US Shermans make quick work of the remaining Stugs
Luck switched back for the Americans as they successfully rolled for their Sherman tank reinforcements in turn five. The Shermans moved to the river’s edge and destroyed the remaining three Stugs. Not only had the German armored advance to the objective been thwarted, but yet another easy path had been closed-up with a burning Stug clogging the exit from the field.
By turn six, the German Panzer IV reinforcements were rolling down the road looking to run around the far edge of the field and attack the US left flank. The left side was only held by a US light machine gun and rifle platoons, so armored support was badly needed if the Germans were to be stopped.
At the intersection on the US left, ferocious fighting erupted as an assault from the usually stalwart 101st Airborne was repelled. The Shermans moved in and destroyed a Panzer IV.
The second turn of the battle of the crossroads on the US left
With space and options getting tight, the Panzer IV’s returned fire and Sherman was left burning. With a two-on-two fight. the Shermans destroyed another Panzer IV in the sixth turn and the final German tank fled the field after failing a morale test for the pummeled platoon. With German armor destroyed across the field, the US rifle and light machine gun platoons scurried to the German right toward their objective behind the church.
German half tracks struggle to cross the river on the weakening American right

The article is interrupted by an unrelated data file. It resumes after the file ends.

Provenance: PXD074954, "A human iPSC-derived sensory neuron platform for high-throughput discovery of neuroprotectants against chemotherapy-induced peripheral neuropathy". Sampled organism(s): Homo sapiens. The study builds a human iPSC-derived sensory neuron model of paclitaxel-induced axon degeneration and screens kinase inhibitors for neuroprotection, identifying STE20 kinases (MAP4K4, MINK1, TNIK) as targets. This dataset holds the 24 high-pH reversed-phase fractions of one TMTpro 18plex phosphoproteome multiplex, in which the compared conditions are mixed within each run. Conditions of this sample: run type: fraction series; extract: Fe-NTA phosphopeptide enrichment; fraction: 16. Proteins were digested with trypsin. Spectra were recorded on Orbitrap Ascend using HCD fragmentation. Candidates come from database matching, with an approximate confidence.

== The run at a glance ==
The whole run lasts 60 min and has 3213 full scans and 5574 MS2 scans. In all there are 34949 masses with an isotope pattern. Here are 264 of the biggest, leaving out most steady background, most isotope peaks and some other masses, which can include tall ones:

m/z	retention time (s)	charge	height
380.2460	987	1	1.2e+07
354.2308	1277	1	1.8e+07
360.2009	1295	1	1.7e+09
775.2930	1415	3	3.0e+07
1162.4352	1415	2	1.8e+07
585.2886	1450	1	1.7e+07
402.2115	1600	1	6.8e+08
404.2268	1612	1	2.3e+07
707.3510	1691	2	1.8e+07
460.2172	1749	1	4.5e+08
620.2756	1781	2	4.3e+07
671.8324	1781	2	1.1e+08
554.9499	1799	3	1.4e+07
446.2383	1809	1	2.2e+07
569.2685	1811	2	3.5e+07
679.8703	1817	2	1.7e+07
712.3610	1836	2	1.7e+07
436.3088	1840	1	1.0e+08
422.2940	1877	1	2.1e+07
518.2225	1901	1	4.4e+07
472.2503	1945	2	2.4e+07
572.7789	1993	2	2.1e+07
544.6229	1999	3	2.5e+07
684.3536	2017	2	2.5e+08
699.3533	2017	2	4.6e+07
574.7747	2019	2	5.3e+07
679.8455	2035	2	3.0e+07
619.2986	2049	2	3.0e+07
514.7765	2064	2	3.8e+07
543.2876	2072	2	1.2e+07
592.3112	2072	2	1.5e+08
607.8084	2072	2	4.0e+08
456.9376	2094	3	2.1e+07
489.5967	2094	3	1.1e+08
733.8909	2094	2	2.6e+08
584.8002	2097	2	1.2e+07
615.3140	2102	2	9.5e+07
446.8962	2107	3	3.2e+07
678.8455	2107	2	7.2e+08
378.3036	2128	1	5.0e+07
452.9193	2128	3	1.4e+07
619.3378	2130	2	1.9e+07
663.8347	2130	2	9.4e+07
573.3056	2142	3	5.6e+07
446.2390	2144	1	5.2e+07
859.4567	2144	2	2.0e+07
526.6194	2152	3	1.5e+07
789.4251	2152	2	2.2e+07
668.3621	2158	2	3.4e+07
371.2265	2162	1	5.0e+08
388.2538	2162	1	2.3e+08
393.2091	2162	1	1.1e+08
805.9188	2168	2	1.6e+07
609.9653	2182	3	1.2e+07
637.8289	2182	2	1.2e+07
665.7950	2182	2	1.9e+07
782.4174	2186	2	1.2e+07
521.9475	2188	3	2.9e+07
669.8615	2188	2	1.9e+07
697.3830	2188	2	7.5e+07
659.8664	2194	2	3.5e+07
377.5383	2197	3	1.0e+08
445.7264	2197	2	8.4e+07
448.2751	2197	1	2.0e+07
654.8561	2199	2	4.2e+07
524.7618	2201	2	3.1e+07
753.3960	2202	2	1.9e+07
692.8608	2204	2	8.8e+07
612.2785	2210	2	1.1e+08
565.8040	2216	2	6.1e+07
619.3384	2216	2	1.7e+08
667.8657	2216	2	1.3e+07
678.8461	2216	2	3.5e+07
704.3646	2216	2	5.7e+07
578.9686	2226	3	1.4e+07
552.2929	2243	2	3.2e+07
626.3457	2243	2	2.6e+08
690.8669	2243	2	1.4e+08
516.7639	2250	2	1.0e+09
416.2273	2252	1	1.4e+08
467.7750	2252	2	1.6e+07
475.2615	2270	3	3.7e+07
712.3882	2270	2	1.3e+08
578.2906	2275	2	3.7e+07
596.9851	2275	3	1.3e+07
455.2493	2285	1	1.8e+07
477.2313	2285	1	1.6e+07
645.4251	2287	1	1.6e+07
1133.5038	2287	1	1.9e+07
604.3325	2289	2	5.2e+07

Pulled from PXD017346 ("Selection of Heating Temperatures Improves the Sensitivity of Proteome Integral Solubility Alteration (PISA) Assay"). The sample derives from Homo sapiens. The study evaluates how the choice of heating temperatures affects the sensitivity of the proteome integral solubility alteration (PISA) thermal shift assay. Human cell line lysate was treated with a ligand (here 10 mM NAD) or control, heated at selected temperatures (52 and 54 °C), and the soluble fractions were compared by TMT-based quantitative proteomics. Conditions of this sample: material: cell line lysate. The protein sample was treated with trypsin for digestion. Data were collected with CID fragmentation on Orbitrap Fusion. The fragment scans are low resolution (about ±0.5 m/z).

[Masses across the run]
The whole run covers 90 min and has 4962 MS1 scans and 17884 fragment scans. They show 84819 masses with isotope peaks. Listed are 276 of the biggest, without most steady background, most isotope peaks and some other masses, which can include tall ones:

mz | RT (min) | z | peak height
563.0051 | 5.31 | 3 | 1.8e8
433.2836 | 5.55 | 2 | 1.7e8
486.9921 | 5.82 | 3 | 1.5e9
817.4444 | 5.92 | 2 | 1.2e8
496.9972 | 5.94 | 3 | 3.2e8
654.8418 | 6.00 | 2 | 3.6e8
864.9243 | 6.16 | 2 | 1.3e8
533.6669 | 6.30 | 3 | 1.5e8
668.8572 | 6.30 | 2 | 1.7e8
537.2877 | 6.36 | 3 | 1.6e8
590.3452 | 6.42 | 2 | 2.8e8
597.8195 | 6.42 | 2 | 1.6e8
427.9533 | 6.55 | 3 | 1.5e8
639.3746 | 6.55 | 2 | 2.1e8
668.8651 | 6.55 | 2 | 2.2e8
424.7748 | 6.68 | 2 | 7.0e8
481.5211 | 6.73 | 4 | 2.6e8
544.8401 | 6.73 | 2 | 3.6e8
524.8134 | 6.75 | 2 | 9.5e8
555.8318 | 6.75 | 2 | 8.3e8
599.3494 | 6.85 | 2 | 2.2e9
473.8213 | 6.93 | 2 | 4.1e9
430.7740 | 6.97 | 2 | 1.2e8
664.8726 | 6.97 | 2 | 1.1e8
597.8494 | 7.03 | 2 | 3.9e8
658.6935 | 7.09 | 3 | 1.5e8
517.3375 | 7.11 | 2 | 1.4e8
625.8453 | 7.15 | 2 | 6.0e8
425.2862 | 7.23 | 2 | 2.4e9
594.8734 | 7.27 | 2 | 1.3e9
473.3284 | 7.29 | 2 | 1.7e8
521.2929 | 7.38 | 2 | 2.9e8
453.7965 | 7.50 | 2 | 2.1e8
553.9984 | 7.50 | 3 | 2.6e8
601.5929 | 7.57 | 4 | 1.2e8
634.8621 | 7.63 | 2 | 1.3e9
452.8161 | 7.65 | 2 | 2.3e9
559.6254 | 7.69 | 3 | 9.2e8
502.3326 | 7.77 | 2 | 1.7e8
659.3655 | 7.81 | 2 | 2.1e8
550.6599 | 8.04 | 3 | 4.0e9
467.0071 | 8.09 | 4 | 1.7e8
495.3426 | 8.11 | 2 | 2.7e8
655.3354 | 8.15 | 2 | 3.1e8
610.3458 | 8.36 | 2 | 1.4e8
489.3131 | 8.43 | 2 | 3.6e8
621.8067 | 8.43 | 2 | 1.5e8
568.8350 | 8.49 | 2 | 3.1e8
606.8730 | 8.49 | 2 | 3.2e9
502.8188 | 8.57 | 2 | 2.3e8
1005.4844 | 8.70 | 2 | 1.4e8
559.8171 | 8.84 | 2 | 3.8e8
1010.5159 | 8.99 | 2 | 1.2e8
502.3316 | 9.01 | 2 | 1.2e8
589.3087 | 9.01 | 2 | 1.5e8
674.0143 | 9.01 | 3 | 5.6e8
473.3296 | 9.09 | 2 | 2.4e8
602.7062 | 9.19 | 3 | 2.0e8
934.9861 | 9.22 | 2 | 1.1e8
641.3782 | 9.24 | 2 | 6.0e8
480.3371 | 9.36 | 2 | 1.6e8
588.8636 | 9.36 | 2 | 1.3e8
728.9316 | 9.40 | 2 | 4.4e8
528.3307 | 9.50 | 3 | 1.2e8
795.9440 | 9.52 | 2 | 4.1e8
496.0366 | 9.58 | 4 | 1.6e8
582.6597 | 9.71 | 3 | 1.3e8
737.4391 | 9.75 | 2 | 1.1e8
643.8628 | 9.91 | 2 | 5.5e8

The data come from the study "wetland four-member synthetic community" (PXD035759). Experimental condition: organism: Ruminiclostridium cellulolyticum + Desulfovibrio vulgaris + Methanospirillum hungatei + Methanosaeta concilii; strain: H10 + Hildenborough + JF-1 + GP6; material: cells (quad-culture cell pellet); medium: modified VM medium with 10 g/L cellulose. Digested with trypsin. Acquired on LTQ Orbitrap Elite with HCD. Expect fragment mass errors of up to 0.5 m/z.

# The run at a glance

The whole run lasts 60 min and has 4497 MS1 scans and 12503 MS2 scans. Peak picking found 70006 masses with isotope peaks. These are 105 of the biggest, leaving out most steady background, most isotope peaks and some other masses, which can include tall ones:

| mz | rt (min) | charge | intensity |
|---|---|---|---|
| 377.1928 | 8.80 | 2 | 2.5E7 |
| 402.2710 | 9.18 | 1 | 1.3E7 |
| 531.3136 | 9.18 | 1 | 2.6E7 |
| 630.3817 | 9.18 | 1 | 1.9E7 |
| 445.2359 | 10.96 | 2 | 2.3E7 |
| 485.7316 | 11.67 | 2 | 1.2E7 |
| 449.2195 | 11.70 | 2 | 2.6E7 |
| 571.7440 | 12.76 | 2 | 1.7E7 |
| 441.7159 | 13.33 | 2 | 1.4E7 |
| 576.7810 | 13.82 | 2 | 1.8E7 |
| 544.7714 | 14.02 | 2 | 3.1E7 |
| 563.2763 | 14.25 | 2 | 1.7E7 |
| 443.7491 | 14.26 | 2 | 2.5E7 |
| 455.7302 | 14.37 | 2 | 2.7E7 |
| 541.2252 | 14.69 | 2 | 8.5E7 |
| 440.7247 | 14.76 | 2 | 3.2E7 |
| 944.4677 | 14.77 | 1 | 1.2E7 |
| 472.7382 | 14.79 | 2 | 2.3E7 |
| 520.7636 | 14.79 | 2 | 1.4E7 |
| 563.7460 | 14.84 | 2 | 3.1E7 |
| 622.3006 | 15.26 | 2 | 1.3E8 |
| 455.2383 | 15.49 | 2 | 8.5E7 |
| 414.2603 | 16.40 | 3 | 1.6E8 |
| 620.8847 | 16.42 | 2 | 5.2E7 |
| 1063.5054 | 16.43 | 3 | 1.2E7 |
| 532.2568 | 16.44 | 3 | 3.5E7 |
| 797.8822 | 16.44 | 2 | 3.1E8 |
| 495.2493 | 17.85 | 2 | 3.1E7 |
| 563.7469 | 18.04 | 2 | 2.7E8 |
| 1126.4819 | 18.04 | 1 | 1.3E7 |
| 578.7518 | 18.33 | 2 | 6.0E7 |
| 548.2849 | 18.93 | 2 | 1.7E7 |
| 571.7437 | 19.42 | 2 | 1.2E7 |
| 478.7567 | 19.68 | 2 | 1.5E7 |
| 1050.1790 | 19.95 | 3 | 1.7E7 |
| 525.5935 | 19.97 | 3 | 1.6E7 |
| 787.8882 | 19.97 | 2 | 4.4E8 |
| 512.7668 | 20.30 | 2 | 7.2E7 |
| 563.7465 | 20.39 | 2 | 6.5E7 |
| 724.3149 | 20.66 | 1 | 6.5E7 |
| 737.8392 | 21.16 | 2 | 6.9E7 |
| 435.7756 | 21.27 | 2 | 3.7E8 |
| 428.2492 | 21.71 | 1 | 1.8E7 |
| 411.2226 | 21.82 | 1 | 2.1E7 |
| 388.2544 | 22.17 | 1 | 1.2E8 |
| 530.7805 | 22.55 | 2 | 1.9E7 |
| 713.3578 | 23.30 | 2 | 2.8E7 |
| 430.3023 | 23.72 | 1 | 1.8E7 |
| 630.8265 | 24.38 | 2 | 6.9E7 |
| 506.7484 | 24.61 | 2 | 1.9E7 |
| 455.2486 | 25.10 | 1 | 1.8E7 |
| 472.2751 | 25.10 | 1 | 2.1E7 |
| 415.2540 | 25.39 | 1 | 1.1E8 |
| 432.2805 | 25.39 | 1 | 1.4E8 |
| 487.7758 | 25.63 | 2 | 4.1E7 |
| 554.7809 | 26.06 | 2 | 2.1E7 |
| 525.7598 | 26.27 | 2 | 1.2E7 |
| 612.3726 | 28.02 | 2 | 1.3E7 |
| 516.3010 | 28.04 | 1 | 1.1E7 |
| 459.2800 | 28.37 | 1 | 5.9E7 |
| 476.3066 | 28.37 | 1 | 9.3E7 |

The final turns of the game played out back at the river with the reinforced Germans struggling across the river. Fire continued to be exchanged with the US rifle platoon in the forest which eventually fell back into the treeline at the road.
The Thunderbolt engages German transports at the river crossing
Another run from the Thunderbolt threw more Germans from destroyed transports. Remaining Germans trucked over the river and around the woods with only only a few US rifles between them an victory with capture of the objective.
The final showdown at the contested objective
On the eight turn, it all came down to the contested objective. With a full US parachute rifle platoon in the woods and another heavily-damaged one nearby, the final battle looked like it was going to be decided with some bloody assaults. It looked like anyone’s game, but the Germans were now at half-strength on the table, and a failed motivation test caused the Germans to cede the battle.
German artillery never played a factor in the game, and the heavy terrain shut down use of US air support except for in two deadly runs of the game. Tanks on both sides wound up serving more as roadblocks at some key points on the road, and the river also played an important role in the US defense against the German advance.
We’ve got a couple historic scenarios at the club I’ll be reporting on soon, including a landing at Utah Beach and a scenario from the first day of the Battle of the Bulge. What makes FOW flexible and so enjoyable as a system is the ability to play historic and non-historic engagements, something I experienced last week and am certain to see more of in my after-action reports soon to come.